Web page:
The Value of Home Renovations The Value of Home Renovations

Thinking about doing some renovations to your home? Ready for the aggravation, inconvenience as well as the dust and noise not to mention the cost of your renovation.  Good for you. A renovation or addition will add functionality and enjoyment to your home and studies show that renovations can add significantly to the value of a home at resale. However, if you’re thinking about taking on a reno to add more value than it cost at resale, you’re making a mistake.

What’s that, you thought most renovations would more than pay for themselves when it came to sell? Don’t kitchen and bathroom remodels and upgrades always return more than they cost? Well in spite of what some people might tell you, that’s not the case in the real world.

According to a study done by Hanley Wood LLC in conjunction with “Remodeling Online” in 2005, there were substantial differences in the size of the returns on different home renovations. In fact, many renovations didn’t come anywhere near to recovering their original cost when it came time to sell.

Just some examples using nation average figures...

  • A minor kitchen remodel with a cost in the $15,000 range returned 94% of its cost at resale. However, a substantial kitchen remodel with a cost in the area of $80,000 returned just over 75% of its cost at resale or in other words, the kitchen cost the owners $20,000 that they didn’t get back.
  • Bathroom remodels do much better. A midrange bathroom remodel that costs around $10,000 would have returned over 100% of its original cost (102% to be precise), while a more upscale bathroom remodel with an average price of just over $25,000 wouldn’t turn a profit, but would return over 90% of it original cost.
  • What about a basement remodel? The national average cost of this upgrade is in the $50,000 range and at resale it would return just over 90% of its original cost.

What about some other common renovations?

  • A deck addition returned about 90% of its cost, adding an attic bedroom just over 94%, replacing your windows about 90%, replacing your roof, less than 85%, and a very popular renovating choice - adding a home office, just over  73%.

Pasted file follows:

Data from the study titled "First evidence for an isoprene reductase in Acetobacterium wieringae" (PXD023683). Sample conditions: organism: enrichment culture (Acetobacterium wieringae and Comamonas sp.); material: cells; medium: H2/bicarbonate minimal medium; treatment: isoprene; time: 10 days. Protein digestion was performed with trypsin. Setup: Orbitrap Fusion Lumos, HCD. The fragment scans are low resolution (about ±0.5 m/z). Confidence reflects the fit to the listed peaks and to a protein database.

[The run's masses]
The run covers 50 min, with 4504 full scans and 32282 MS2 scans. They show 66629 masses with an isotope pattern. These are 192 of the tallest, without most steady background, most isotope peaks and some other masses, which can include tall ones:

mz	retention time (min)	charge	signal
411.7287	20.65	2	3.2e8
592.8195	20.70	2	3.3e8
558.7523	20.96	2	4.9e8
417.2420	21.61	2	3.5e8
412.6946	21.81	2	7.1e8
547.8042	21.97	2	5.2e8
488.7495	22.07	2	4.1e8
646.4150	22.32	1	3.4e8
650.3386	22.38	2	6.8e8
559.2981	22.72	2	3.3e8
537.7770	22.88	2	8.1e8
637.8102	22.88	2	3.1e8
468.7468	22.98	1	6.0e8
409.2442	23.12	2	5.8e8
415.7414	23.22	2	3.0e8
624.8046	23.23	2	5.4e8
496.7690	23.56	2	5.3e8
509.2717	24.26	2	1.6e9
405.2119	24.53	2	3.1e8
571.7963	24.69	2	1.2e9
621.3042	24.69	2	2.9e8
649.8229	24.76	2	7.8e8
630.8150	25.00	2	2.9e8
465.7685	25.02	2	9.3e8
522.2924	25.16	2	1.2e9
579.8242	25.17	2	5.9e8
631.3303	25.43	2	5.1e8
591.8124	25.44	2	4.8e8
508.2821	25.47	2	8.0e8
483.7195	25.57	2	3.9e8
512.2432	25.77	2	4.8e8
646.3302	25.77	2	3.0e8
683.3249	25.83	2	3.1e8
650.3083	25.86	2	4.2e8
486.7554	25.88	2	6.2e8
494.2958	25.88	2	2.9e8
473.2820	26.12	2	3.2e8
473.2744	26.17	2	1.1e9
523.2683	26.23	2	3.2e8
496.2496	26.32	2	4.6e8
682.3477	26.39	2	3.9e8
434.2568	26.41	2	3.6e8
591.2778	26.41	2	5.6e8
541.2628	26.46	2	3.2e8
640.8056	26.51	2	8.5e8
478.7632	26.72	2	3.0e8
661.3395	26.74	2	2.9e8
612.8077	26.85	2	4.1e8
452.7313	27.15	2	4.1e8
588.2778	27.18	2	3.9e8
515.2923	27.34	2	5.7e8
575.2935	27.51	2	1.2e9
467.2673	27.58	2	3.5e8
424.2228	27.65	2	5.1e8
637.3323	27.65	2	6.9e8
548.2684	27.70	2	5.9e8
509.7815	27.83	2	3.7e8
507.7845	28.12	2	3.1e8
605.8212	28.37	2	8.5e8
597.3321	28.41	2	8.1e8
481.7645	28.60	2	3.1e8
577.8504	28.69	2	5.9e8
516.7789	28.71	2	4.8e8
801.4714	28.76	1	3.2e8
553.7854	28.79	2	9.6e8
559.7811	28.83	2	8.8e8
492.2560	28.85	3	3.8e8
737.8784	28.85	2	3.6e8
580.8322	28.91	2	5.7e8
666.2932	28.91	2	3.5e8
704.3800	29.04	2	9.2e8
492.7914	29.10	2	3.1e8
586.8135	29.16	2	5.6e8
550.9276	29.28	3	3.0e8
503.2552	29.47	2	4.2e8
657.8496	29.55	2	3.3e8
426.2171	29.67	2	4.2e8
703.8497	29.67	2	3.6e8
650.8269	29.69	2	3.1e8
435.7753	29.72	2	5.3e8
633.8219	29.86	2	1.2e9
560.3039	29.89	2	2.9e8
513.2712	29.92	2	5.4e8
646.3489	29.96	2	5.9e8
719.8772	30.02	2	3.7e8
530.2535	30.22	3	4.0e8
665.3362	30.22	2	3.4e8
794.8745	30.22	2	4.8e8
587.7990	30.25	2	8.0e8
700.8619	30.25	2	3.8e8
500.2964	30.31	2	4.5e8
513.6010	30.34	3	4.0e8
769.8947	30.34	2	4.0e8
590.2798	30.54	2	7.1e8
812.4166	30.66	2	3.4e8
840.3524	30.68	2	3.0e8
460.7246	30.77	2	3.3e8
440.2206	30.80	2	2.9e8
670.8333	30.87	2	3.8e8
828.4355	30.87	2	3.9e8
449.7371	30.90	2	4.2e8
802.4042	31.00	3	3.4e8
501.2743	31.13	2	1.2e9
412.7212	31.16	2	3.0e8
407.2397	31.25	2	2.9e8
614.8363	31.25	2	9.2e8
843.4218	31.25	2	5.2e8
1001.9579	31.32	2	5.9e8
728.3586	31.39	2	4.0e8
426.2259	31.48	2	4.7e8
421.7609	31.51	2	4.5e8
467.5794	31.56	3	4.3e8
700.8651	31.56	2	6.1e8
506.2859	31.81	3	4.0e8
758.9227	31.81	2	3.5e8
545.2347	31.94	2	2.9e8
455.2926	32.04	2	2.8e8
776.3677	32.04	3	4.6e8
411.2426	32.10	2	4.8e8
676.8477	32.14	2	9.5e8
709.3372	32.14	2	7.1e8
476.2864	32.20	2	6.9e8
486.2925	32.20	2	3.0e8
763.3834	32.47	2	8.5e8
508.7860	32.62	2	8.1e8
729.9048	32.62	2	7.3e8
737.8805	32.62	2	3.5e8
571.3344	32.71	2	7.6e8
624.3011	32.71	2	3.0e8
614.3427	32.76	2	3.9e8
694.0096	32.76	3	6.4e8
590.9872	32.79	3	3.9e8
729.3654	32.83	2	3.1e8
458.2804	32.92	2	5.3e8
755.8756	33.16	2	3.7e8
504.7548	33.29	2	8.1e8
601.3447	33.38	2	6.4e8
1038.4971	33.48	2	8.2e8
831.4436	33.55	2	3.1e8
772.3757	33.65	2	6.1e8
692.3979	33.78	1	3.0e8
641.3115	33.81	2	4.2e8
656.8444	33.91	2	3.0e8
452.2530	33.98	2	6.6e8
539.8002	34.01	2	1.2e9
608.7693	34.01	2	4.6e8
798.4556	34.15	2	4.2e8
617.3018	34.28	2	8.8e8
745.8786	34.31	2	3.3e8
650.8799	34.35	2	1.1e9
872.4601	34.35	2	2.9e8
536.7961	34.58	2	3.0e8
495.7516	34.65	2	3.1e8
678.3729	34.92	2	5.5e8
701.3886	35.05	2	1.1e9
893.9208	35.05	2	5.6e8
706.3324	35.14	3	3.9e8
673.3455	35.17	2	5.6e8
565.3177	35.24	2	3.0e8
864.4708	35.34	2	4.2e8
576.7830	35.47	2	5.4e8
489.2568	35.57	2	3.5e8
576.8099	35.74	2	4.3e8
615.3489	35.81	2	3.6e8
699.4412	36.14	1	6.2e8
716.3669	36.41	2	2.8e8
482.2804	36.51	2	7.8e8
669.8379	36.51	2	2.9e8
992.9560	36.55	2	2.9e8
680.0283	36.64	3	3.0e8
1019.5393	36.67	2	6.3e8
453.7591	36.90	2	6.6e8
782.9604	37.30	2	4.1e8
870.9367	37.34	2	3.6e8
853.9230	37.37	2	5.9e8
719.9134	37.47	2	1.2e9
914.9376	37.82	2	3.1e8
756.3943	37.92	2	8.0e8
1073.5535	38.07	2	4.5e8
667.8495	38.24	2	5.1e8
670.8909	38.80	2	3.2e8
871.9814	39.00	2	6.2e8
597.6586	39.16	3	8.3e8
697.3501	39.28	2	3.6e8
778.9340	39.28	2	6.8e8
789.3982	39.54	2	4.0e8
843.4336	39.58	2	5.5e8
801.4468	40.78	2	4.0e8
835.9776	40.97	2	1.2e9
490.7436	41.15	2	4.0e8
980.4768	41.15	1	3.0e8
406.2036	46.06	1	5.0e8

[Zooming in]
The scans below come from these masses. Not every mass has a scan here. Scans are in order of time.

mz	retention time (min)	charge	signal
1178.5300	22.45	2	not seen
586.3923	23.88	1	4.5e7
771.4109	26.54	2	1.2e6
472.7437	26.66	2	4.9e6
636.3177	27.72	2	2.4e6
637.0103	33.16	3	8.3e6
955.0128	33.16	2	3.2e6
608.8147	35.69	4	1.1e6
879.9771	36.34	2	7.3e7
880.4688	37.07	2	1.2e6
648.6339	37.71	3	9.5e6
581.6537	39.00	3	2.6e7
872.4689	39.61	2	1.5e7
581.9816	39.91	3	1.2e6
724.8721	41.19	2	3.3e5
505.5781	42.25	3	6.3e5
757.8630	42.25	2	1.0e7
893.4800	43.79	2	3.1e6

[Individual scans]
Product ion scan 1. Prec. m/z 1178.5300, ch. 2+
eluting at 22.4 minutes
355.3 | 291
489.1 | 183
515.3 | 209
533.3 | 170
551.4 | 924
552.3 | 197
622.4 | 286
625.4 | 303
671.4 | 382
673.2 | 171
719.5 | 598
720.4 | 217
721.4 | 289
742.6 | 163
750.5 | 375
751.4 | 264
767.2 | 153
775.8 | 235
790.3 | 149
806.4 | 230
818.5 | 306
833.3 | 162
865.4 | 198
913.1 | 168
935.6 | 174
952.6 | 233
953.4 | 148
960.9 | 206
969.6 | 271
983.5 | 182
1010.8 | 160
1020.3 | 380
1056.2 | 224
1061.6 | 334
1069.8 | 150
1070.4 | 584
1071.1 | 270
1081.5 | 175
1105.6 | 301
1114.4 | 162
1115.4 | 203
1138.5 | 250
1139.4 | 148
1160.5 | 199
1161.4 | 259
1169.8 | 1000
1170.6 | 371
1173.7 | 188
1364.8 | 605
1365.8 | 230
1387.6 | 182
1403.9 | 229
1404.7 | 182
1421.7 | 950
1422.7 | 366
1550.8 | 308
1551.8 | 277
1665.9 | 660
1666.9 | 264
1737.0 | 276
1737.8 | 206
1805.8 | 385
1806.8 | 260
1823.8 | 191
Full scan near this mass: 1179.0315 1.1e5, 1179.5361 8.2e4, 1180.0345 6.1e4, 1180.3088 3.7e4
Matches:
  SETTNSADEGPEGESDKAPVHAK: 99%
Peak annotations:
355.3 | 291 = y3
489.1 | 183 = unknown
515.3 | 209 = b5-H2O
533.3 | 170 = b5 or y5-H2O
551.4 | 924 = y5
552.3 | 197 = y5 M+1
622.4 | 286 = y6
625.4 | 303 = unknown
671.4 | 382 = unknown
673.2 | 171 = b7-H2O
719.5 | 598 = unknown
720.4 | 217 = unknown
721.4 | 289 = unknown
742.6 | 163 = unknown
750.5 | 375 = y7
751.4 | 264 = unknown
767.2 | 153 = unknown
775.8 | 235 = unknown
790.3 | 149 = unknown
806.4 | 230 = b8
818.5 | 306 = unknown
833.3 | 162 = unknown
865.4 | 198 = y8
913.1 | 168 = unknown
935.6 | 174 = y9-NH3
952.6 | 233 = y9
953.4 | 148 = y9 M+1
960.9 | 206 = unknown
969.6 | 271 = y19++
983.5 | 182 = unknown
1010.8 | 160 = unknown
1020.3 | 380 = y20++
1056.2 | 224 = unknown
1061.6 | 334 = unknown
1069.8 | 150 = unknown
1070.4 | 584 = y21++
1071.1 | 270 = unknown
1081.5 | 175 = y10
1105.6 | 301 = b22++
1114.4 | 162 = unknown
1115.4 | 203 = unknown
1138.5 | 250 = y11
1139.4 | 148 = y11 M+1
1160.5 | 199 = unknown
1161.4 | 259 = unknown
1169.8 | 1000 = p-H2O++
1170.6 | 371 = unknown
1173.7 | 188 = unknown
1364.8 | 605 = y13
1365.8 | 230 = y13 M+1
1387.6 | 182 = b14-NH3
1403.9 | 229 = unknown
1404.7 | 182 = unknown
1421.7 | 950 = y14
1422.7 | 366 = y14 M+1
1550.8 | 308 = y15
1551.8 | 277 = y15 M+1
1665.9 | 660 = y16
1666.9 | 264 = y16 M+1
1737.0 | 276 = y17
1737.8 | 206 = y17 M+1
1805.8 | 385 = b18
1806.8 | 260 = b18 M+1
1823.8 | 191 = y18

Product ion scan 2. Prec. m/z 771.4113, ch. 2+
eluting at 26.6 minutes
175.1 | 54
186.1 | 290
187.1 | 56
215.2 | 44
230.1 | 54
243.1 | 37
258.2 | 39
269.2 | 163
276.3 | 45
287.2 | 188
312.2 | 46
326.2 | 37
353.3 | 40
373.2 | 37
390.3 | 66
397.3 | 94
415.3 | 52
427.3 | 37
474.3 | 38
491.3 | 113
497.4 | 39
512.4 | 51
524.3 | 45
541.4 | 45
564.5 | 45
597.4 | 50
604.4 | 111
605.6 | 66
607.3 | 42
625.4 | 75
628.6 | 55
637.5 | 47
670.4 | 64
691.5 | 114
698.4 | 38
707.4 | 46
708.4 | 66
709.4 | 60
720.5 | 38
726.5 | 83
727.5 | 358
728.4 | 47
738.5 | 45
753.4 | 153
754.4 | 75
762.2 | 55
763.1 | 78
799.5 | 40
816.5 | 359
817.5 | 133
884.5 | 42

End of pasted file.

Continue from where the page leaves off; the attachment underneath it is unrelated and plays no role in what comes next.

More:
• In addition to the midrange bathroom addition, the only other home renovation that more than paid for itself was replacing and upgrading a home’s siding, that return over 103% of its original cost.

So, what can you take from this report?

  • The report shows quite clearly that in spite of common wisdom, kitchen and expensive bathroom renovations don’t more than pay for themselves, in fact they end up costing owners money.
  • Renovations that add to the amount of usable space in home (basement remodels, attic bedrooms) do have substantial returns, although they don’t pay for themselves at resale either.
  • Buyers don’t see renovations to areas like roofs and windows as being upgrades, more as being required maintenance a homeowner would be expected to do. The only exception to this point is upgrading the siding of your home and the value here likely comes from improving the appearance more than the purely practical value of new siding.

What does this mean to you?

  • Don’t take on a major renovation if you are thinking it will provide a substantial return and ensure a quick turnaround of your home. The added value (and increased price of your home) may well limit the number of buyers who can afford your home and the extra value at resale likely won’t cover the cost of the reno.
  • If you are considering a major upgrade, do it for the added space or functionality it will provide for you and your family.
  • Modest scale renovations come closest to providing significant paybacks. It appears buyers aren’t particularly interested in paying for your upscale counter tops or appliances so if you are going to upgrade some parts of your home, don’t splurge.

It’s quite likely that the reno that will have the largest potential payback is probably one of the least expensive. De cluttering and adding a new coat of paint will only cost at most a few hundred dollars, and it will probably return thousands in the selling price.

Murray Anderson is an experienced freelance writer over 500 articles published on the web as well as in print magazines and newspapers in both the United States and Canada. He writes on a wide range of topics and is a regular contributor to DoItYourself.com.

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